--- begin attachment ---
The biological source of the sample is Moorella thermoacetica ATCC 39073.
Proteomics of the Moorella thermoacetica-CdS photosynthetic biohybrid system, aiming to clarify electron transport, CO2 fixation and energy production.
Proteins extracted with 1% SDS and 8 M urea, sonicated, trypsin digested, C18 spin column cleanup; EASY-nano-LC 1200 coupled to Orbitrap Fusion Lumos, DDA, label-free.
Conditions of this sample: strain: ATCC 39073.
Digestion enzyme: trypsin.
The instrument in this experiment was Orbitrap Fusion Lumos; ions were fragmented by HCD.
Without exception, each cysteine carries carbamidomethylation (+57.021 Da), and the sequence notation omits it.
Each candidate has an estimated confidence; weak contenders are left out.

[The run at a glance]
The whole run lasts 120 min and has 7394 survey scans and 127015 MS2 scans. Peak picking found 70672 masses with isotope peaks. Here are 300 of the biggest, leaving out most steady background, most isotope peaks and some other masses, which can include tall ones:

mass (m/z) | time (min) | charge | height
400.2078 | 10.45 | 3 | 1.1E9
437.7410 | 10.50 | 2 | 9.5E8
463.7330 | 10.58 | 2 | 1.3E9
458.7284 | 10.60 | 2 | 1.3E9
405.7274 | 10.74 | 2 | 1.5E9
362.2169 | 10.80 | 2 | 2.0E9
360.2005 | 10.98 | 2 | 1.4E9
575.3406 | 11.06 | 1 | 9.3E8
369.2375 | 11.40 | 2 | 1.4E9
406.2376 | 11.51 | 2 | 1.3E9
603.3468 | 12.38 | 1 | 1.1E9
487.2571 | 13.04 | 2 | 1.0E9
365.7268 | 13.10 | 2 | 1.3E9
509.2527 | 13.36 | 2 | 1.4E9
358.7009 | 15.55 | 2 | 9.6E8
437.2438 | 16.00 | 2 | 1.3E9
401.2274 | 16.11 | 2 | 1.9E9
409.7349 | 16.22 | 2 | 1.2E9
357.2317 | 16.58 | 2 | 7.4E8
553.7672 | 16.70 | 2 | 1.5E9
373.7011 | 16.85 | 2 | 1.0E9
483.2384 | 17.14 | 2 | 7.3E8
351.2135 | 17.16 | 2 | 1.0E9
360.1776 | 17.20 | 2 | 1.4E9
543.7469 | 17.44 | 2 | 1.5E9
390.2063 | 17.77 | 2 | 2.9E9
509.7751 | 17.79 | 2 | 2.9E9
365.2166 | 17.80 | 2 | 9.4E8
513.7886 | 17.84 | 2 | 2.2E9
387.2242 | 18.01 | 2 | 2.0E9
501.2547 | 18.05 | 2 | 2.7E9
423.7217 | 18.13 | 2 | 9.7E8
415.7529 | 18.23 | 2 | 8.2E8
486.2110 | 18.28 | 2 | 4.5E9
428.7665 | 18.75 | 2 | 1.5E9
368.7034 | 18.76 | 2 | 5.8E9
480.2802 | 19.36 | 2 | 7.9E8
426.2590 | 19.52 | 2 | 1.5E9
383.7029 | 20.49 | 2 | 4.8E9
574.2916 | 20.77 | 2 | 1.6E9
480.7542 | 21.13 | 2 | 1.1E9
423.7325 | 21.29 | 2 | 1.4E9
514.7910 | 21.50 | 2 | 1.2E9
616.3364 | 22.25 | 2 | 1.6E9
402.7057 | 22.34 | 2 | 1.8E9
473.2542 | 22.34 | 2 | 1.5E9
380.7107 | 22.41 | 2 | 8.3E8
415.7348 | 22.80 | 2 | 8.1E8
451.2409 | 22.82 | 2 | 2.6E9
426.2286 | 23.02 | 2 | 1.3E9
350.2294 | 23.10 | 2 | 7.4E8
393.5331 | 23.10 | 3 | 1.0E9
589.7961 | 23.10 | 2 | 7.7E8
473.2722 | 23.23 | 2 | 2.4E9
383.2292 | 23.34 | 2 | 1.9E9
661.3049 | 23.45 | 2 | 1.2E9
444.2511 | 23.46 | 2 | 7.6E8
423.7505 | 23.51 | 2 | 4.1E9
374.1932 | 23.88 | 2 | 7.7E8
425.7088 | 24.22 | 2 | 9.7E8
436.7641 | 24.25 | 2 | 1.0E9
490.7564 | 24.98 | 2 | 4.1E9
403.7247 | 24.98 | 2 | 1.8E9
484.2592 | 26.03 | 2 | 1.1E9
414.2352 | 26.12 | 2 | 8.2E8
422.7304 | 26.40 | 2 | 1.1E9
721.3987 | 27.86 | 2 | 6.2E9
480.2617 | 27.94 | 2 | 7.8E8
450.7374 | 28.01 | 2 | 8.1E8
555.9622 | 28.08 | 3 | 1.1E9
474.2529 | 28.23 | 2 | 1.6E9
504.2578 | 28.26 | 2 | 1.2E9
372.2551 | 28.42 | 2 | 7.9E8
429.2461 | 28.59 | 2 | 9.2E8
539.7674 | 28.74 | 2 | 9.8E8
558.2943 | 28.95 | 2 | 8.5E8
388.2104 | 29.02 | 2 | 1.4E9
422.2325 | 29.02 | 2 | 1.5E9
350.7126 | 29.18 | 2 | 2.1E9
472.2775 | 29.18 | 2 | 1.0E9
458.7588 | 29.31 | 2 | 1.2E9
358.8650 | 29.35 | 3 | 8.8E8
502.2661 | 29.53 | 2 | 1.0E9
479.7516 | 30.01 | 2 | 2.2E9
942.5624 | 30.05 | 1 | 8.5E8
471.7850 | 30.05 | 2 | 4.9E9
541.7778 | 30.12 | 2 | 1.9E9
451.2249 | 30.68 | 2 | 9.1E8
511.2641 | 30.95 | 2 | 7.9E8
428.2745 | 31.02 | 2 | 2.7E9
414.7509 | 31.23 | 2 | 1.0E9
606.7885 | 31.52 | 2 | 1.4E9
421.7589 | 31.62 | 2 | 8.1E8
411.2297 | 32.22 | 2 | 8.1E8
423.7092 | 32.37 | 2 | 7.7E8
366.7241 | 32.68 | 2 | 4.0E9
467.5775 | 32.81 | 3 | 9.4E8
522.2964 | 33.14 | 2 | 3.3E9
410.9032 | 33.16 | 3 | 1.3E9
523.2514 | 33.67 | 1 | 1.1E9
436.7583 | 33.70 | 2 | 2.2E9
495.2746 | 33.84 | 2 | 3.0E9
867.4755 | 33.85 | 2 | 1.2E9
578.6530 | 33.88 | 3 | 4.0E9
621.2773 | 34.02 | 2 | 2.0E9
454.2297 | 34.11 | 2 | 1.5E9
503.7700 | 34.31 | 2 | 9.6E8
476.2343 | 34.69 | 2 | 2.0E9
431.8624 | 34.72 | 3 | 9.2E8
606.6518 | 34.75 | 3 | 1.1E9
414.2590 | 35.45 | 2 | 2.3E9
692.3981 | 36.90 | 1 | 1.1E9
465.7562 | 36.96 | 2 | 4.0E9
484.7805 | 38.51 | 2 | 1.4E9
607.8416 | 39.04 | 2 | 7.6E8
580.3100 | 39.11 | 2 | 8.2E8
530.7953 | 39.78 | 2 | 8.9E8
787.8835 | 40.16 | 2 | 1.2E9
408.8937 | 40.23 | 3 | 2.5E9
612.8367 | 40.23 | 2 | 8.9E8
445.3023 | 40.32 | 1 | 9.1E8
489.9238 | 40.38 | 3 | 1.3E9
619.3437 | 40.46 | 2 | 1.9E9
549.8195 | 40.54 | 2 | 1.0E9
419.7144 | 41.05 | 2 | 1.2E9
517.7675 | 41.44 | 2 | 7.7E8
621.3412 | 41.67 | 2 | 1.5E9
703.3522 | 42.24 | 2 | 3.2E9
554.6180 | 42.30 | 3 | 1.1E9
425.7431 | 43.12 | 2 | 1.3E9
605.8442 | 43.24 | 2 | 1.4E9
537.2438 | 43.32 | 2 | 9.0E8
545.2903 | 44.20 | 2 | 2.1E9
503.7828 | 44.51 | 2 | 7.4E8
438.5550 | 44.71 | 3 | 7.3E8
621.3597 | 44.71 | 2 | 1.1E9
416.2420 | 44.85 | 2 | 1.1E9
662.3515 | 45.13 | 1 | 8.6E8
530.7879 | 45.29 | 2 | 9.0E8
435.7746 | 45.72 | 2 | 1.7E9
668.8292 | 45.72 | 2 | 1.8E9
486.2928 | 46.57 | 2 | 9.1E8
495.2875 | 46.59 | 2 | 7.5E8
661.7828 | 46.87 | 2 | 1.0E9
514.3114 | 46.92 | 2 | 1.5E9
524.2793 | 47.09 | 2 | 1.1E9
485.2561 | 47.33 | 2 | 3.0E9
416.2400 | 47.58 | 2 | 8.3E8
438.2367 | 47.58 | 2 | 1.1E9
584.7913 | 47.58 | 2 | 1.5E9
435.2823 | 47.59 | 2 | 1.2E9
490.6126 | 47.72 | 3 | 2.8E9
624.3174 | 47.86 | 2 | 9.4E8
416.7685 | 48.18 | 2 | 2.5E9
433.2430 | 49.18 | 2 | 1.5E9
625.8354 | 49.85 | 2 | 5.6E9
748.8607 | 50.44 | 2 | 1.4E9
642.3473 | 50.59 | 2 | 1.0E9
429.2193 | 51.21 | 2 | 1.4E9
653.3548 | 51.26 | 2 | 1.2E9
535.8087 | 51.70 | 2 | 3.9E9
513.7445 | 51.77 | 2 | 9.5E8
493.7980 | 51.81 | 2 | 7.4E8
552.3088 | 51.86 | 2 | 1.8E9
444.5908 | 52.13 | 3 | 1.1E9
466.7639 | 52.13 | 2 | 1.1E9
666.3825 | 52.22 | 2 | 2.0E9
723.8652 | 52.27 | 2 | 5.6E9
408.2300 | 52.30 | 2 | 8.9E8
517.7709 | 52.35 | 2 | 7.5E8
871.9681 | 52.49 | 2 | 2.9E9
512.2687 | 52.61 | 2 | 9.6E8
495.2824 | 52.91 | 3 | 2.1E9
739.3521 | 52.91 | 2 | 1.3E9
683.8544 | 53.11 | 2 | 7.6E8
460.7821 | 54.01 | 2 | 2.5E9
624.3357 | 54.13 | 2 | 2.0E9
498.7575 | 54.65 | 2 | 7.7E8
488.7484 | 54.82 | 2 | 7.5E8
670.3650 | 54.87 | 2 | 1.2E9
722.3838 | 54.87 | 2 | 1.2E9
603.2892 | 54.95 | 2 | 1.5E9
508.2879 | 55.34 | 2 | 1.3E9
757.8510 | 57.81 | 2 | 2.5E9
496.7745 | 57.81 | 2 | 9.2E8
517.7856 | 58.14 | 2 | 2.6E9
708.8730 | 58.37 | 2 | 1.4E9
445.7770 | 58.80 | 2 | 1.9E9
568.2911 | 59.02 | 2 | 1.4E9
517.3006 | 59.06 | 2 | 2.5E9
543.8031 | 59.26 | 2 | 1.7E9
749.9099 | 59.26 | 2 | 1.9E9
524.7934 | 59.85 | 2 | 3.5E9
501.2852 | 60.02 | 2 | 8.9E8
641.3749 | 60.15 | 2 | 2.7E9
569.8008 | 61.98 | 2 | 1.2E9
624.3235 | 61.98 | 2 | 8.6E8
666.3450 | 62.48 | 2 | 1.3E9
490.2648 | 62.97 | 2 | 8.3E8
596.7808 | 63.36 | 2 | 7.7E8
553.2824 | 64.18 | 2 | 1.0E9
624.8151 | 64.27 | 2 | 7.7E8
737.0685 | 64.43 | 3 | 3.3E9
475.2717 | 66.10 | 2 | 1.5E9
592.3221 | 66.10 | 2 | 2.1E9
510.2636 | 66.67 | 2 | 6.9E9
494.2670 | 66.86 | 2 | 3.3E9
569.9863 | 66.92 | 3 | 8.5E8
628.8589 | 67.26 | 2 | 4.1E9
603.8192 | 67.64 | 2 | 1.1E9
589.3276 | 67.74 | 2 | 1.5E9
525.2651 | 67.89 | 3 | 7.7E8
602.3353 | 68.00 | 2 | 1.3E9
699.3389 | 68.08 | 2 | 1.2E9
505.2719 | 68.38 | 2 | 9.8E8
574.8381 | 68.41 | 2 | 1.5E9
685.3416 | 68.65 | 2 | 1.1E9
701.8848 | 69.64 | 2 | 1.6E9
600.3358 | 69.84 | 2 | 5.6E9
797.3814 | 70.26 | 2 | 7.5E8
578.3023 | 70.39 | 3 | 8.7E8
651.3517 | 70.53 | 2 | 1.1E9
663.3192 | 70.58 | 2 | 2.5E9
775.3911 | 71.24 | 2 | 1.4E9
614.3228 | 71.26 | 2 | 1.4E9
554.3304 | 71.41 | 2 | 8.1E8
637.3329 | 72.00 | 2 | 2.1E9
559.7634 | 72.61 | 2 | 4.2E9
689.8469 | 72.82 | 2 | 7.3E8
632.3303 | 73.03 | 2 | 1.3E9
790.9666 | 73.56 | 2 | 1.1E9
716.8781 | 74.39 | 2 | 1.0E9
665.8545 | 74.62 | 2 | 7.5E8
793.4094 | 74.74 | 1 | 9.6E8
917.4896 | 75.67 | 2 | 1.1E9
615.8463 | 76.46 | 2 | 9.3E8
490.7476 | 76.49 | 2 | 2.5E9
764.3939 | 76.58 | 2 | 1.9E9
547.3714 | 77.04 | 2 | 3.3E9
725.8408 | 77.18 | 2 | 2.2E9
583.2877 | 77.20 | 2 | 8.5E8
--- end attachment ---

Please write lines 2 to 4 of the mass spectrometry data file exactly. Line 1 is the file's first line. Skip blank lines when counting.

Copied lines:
Proteomics of the Moorella thermoacetica-CdS photosynthetic biohybrid system, aiming to clarify electron transport, CO2 fixation and energy production.
Proteins extracted with 1% SDS and 8 M urea, sonicated, trypsin digested, C18 spin column cleanup; EASY-nano-LC 1200 coupled to Orbitrap Fusion Lumos, DDA, label-free.
Conditions of this sample: strain: ATCC 39073.